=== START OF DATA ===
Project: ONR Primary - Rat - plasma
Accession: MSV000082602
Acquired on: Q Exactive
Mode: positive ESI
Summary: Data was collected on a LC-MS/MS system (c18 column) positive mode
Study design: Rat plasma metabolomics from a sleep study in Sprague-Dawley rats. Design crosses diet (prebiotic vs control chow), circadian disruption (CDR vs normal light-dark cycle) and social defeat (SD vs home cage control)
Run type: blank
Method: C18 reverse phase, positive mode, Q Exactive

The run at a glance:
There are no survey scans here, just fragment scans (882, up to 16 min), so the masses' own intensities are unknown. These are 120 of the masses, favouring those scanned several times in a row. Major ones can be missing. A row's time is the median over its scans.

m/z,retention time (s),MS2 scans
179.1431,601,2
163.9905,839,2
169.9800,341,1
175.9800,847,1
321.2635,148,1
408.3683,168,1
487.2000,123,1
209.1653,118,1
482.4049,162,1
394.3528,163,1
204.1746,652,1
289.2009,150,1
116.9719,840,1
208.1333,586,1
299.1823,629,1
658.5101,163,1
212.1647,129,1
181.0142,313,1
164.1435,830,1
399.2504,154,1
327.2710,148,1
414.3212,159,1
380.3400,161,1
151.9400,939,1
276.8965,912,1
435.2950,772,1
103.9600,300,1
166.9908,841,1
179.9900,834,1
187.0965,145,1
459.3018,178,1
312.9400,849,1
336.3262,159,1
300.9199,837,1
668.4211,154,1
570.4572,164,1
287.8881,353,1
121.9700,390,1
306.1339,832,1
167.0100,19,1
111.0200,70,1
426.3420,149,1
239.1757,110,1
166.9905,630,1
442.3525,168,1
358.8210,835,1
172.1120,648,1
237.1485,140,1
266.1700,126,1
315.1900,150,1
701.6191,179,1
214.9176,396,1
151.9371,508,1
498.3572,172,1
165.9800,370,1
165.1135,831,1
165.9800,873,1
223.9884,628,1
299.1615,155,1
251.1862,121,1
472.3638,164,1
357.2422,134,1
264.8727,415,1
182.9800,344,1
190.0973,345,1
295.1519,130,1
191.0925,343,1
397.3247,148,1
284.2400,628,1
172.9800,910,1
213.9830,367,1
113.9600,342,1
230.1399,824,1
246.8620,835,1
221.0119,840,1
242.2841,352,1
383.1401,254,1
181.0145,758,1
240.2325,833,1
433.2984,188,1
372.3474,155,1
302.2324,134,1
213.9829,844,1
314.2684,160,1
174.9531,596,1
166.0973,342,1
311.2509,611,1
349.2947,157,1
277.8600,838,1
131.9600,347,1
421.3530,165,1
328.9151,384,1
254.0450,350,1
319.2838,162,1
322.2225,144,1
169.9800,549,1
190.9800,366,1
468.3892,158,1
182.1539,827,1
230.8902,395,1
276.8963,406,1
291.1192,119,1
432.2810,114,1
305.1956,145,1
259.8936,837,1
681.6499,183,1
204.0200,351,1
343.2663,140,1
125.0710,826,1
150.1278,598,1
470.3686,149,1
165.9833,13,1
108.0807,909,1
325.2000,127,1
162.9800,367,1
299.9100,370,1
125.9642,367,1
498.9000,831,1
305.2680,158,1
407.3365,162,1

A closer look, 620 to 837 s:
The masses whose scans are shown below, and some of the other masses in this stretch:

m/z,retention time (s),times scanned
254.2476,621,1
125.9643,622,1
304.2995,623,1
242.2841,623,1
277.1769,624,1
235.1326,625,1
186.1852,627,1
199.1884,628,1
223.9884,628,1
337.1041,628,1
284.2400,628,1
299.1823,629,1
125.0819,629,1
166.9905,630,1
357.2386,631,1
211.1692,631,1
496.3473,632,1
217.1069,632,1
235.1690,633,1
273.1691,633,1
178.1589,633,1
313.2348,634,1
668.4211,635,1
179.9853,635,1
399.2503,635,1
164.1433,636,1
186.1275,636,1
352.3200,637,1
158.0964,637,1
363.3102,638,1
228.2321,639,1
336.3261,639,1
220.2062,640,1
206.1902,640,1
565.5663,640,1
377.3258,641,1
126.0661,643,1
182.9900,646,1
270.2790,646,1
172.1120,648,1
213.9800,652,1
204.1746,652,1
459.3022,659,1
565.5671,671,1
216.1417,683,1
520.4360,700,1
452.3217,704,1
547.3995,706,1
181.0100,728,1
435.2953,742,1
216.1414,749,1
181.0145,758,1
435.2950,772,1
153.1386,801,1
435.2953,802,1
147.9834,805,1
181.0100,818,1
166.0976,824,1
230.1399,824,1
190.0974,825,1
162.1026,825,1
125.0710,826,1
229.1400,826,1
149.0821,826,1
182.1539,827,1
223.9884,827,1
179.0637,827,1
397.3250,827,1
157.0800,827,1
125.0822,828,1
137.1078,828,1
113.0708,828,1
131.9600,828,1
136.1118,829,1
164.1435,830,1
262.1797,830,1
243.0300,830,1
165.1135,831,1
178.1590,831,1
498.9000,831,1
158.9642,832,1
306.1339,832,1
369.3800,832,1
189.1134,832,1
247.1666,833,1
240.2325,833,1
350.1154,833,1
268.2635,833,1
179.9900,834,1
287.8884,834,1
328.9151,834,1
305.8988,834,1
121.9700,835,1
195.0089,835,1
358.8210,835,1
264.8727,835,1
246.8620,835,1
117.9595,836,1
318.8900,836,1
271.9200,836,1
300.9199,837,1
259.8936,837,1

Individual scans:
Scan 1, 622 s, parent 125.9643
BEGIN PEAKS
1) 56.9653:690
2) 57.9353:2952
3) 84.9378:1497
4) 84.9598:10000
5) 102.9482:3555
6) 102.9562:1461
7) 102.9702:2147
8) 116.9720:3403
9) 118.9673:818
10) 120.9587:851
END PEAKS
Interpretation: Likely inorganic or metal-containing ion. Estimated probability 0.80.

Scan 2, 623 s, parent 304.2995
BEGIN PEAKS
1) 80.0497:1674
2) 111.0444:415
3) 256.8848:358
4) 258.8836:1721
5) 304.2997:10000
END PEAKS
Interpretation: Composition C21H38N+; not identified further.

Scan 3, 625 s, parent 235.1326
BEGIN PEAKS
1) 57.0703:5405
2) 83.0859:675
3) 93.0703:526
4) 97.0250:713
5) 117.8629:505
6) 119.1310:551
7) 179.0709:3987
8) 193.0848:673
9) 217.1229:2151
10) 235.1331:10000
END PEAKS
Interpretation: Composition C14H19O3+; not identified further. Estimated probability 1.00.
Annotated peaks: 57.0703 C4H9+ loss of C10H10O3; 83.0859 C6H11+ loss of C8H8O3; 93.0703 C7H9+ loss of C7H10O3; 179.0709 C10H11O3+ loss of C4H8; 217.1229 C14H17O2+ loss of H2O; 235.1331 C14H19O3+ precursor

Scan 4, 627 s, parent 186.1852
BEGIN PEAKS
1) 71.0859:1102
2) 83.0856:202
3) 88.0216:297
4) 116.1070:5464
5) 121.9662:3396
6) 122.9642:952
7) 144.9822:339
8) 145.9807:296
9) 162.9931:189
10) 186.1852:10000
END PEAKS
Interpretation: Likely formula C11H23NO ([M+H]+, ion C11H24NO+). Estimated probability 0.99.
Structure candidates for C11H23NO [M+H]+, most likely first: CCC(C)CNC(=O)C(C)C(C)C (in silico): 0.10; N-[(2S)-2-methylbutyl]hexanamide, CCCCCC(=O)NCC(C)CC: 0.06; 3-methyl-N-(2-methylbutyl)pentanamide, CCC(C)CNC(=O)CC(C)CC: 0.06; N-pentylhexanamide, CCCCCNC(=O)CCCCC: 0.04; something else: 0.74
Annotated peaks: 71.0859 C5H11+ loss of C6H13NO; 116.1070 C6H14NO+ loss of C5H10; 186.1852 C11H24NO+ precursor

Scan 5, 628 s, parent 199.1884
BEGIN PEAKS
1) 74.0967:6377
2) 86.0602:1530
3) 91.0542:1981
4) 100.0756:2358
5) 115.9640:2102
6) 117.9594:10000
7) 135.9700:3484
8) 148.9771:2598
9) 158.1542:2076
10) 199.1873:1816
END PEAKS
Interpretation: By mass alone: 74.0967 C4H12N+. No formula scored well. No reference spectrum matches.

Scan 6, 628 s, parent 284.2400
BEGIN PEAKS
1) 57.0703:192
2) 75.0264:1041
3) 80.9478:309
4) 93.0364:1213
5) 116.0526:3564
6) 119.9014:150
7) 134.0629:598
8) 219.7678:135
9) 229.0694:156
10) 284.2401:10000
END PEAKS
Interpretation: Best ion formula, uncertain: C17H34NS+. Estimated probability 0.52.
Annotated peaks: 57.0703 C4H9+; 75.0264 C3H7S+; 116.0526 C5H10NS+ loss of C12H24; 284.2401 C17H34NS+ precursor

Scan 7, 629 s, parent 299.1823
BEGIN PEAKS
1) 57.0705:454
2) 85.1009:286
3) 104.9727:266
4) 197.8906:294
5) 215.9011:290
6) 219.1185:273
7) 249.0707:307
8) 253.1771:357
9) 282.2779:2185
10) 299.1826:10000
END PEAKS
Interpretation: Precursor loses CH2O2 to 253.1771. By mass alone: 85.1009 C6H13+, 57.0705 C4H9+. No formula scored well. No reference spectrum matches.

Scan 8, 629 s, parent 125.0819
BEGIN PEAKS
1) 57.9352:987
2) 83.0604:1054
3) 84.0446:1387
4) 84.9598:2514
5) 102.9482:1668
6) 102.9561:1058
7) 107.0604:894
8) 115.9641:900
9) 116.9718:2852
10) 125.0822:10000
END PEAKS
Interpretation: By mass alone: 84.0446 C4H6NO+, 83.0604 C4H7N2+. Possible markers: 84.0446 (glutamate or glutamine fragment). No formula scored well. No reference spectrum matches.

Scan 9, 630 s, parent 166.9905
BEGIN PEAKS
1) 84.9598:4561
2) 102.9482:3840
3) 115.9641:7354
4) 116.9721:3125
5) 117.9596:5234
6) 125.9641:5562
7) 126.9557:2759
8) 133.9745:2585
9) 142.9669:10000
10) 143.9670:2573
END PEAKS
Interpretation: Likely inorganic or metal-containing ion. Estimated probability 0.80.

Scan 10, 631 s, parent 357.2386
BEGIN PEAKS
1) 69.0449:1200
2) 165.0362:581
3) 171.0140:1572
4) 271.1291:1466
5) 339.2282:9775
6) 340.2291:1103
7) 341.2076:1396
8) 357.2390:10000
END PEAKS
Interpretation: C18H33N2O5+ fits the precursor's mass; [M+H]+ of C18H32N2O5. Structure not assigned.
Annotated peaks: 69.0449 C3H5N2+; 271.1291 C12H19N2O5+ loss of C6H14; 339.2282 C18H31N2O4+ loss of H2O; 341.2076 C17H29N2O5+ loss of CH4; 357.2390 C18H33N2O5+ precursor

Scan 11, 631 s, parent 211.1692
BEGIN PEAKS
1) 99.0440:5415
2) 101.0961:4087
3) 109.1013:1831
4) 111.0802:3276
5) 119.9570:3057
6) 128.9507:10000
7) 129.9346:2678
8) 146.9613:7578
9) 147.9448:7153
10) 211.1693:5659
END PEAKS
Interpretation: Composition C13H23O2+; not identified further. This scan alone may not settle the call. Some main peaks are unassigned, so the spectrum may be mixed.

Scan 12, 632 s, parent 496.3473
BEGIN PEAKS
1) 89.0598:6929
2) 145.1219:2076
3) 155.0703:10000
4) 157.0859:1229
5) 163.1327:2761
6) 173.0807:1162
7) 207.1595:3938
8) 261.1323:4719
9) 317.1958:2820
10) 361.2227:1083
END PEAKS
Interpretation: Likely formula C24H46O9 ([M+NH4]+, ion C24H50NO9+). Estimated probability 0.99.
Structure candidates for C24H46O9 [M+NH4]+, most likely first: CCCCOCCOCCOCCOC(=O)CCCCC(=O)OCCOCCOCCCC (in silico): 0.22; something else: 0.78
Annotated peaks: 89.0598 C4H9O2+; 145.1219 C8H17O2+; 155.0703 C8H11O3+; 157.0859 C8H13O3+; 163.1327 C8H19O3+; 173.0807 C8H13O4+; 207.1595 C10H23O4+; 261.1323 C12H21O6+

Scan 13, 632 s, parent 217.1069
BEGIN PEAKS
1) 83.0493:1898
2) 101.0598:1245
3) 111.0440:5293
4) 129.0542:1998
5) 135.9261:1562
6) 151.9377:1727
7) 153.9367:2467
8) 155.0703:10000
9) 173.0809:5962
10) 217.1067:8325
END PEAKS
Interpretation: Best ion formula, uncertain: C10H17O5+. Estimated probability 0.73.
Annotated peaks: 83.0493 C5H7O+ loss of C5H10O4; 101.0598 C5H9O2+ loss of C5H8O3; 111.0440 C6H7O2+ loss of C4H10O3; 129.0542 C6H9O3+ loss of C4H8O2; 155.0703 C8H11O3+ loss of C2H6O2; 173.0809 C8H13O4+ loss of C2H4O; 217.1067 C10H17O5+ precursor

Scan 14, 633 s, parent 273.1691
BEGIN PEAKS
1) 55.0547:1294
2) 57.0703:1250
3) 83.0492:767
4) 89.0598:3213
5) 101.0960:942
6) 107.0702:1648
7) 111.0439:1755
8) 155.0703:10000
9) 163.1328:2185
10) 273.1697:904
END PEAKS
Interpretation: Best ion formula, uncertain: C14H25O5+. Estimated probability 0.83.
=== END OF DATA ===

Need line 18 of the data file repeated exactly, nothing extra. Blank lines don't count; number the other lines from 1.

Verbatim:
487.2000,123,1